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Mansfield Arkansas Head-On Train Collision

Privacy Level: Open (White)
Date: 5 May 1914 [unknown]
Location: Mansfield, Arkansasmap
Surname/tag: Mansfield, Arkansas, May 5 1914, FRISCO, Train Wreck
Profile manager: Jimmy Honey private message [send private message]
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On May 5, 1914, there was a head-on collision between the St. Louis & San Francisco Railroad and the Chicago, Rock Island & Pacific Railway, resulting in the death of two employees. Trains had been moving back and forth on these tracks since about 1887 and the depot had been there for about 15 years with no accidents, but railroading can be a dangerous thing and on this day catastrophe struck.

There was conflicting information as to how events unfolded up to the point of the accident, but later the Safety board would rule both trains were at fault and the accident was avoidable.

The Rock Island train was local freight running between Booneville, Arkansas and Haileyville, Oklahoma. They arrived at 3:55 p.m. and was told to pick up a load of brick from the Frisco transfer. They decoupled from the main line and moved in on the transfer to locate and get the car of brick on the Frisco rail.

Brakeman Cully of the Rock Island said when they reached the switching station it was already lined up indicating the track was occupied and even though he could see smoke ahead, indicating the Frisco track was occupied, he did not warn the Rock Island to stop. Cully continued to walk ahead trying to locate the car they were to pick up. He was about 15 car lengths ahead when he saw the Frisco train. He thought it was not moving so he did not give any signals for the Rock Island train to stop. As he stepped off the track the Rock Island passed him moving about 5 to 6 miles per hour. He signaled the engineman to proceed thinking they had time to get the car before the Frisco train started moving. He said they had done this before, and each train understood to keep a look-out for themselves. Today, though they made a critical error. The Frisco was not stationary and was moving toward them with only a few seconds before impact.

Conductor Matthews of the Frisco line stated they had finished their regular station work and left the station to switch in the yard and proceed eastward pushing an automobile car ahead of the engine. There view was completely obstructed due to pushing an automobile car, a curve in the track, and trees that blocked their view of any on-coming trains. Conductor Matthews on the Frisco train was riding the caboose when he heard someone call, he then saw the locomotive about 30 feet ahead and jumped off the train running toward the head end of his train. He then heard a whistle and both trains collided after about 30 seconds.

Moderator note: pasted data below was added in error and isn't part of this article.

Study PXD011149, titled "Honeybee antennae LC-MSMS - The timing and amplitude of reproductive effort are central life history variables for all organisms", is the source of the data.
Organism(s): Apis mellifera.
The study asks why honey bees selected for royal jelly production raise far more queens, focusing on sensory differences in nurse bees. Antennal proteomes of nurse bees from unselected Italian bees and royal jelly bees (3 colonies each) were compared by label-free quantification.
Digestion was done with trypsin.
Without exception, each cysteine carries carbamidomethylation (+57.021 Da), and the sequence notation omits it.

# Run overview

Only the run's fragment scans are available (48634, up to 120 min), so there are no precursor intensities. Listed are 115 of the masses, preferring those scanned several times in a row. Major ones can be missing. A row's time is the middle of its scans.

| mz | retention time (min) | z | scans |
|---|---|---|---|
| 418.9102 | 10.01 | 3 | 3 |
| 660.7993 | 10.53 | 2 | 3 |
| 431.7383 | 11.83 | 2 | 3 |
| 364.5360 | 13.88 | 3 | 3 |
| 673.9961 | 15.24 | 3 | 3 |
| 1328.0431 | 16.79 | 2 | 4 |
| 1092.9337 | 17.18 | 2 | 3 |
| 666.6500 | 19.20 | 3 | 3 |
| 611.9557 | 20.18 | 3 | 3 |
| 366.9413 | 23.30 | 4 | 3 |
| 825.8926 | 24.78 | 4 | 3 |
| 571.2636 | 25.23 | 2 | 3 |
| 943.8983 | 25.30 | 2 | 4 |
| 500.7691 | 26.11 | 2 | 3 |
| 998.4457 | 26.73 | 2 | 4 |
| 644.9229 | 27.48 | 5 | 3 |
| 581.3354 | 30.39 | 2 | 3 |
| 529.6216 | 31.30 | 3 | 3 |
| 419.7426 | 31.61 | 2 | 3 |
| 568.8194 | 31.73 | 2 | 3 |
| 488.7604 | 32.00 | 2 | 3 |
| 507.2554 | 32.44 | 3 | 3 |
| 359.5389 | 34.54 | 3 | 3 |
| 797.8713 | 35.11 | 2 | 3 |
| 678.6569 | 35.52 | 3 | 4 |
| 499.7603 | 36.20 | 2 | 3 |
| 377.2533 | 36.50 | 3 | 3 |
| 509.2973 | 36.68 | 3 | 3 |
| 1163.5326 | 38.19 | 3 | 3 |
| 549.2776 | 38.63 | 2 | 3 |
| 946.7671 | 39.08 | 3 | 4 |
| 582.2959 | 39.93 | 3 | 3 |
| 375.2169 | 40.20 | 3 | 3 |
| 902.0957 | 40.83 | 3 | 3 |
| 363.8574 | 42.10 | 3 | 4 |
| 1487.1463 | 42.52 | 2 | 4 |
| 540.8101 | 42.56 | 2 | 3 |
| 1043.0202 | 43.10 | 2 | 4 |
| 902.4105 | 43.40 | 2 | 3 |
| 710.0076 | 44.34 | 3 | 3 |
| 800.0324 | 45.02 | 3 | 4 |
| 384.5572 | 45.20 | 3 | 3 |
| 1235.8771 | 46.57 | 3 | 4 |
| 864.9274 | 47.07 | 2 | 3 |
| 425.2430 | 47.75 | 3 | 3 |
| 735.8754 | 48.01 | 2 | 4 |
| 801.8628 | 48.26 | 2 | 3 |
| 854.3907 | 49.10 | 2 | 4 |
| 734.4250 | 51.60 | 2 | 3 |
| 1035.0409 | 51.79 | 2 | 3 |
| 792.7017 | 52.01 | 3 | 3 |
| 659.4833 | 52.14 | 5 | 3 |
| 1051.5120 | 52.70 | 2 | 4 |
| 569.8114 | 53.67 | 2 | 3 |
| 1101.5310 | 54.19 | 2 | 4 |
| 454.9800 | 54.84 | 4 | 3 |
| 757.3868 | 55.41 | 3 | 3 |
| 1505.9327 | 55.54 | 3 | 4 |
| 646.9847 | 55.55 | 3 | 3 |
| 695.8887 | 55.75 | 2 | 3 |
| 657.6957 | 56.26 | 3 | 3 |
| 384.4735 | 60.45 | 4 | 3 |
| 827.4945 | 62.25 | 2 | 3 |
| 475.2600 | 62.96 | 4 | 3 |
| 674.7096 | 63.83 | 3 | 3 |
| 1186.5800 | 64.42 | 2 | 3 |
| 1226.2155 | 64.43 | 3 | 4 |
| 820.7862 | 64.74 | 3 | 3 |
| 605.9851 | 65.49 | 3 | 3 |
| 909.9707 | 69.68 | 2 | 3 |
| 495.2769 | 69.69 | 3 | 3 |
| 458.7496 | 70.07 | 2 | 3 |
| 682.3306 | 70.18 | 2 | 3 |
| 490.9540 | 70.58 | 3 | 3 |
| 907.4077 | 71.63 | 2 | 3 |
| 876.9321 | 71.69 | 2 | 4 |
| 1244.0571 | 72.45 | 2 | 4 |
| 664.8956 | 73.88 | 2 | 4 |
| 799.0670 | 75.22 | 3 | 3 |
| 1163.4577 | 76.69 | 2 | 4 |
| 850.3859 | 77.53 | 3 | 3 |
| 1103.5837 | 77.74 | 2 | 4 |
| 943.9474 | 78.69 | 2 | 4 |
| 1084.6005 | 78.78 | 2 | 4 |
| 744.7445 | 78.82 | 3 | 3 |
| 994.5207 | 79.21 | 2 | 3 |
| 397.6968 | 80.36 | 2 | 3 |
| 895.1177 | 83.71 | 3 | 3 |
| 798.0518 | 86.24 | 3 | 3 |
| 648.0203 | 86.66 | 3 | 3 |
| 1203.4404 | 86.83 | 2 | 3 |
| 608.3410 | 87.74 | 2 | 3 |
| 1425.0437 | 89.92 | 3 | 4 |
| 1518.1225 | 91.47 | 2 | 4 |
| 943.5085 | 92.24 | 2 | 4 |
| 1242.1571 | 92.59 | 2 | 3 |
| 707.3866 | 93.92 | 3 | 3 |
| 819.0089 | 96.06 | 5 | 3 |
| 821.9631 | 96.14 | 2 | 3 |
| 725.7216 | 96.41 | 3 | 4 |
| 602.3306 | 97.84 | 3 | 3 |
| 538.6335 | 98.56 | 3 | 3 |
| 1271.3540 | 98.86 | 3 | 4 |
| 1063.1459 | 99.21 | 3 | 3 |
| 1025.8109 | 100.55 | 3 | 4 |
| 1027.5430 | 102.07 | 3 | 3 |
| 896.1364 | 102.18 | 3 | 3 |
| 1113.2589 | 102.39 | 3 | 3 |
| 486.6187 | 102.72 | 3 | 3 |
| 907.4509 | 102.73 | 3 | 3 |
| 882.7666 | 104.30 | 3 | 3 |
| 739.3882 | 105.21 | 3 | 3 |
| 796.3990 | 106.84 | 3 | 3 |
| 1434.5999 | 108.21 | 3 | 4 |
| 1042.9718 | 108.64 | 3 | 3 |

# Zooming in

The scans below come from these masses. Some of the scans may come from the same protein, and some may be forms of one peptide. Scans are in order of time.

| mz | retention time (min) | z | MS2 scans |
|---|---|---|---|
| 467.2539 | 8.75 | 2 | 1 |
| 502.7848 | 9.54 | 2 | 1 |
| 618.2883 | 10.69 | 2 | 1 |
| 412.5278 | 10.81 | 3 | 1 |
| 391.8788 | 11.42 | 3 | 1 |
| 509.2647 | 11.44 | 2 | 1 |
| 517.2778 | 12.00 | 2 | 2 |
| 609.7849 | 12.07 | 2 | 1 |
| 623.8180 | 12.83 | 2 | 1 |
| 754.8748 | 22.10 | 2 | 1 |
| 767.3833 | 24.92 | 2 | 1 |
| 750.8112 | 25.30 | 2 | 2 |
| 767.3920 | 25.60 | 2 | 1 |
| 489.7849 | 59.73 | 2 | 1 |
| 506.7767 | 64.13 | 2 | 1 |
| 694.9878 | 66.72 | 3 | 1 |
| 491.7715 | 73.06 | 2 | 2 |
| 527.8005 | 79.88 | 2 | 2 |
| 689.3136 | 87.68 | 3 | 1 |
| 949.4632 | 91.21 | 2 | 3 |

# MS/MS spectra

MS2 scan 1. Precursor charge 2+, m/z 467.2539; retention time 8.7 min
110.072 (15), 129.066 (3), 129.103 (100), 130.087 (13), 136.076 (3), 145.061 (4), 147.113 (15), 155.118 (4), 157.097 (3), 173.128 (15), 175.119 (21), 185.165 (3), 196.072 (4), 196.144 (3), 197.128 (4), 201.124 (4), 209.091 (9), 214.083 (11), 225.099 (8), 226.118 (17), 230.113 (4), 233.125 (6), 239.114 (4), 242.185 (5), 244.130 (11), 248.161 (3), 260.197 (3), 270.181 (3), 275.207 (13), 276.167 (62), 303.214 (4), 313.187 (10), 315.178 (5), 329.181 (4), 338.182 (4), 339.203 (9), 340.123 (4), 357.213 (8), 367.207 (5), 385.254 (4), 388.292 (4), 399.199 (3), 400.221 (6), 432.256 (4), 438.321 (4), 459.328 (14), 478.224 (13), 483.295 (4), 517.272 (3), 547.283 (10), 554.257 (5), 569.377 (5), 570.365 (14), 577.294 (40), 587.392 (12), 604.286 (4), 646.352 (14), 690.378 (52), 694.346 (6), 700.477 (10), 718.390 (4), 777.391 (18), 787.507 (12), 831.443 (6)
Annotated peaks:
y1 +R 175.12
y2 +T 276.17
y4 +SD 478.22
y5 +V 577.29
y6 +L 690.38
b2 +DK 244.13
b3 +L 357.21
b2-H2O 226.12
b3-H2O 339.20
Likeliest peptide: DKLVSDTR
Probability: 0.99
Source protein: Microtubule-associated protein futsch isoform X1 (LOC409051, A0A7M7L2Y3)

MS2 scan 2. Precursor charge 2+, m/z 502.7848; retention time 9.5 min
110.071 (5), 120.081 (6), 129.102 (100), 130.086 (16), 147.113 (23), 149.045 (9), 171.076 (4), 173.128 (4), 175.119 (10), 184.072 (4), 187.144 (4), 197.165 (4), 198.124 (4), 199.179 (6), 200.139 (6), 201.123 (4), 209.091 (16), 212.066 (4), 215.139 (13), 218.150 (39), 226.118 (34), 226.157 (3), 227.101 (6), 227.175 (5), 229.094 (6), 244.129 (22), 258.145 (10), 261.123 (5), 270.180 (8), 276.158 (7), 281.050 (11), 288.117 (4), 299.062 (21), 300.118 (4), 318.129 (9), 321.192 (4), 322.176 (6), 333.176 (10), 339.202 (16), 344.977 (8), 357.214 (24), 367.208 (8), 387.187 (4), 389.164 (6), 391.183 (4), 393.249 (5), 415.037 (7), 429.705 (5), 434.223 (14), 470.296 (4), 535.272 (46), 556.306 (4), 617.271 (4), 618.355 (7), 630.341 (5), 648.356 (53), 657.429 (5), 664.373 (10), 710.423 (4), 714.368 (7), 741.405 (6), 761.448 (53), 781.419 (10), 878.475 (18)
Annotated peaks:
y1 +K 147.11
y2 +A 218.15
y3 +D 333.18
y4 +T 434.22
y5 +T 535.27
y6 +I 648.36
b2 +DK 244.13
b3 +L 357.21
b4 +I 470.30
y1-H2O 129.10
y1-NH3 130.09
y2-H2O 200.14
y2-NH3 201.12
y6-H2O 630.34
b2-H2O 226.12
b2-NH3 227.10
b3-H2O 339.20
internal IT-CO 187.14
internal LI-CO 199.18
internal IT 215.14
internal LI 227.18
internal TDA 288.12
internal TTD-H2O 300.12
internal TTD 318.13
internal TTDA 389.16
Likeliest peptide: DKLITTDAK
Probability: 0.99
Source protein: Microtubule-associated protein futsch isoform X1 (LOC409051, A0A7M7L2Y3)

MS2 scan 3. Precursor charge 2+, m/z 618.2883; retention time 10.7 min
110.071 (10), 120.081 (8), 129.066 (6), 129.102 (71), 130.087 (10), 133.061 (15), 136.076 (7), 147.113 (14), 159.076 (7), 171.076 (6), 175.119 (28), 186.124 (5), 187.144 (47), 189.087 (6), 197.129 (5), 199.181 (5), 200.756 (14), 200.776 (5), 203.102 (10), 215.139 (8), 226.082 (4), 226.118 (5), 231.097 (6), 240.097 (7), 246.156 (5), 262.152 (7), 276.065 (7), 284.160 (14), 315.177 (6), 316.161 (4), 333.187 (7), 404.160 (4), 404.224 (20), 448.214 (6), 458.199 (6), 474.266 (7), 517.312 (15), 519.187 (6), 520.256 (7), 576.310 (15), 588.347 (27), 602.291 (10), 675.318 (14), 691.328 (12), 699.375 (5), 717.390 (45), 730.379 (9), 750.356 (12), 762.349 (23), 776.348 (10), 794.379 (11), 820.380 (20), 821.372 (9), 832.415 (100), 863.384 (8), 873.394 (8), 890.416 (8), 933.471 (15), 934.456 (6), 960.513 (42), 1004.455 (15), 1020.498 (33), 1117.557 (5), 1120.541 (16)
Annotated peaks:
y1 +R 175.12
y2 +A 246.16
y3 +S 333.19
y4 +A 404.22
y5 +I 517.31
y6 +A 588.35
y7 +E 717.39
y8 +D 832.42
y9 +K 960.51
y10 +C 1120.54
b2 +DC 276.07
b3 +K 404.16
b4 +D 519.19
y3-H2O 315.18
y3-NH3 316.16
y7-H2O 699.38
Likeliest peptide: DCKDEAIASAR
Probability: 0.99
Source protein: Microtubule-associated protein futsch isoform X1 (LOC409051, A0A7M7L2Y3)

Conductor Matthews told investigators he had no previous notice the Rock Island was using the track and while Mansfield depot was a joint yard, he did not think the Rock Island had any business occupying the track. To his recollection, he had never saw a Rock Island train on the track. Although, all the blame could not be put on the Rock Island as Matthews said, when his train backed up and switched to the main line, it showed red indicating it was occupied. Despite the warning and obstructed view, they continued to move onto the line without a flagman walking ahead to warn them of what was around the corner. Both trains collided and two Frisco employees Thomas Howell (30) brakeman and Ira Scott (35) flagman were killed in the collision. The investigation board found both trains were at fault for not taking the necessary precautions to protect their trains in the switching yard. Had either one of them heeded the warning signs this accident could have been prevented.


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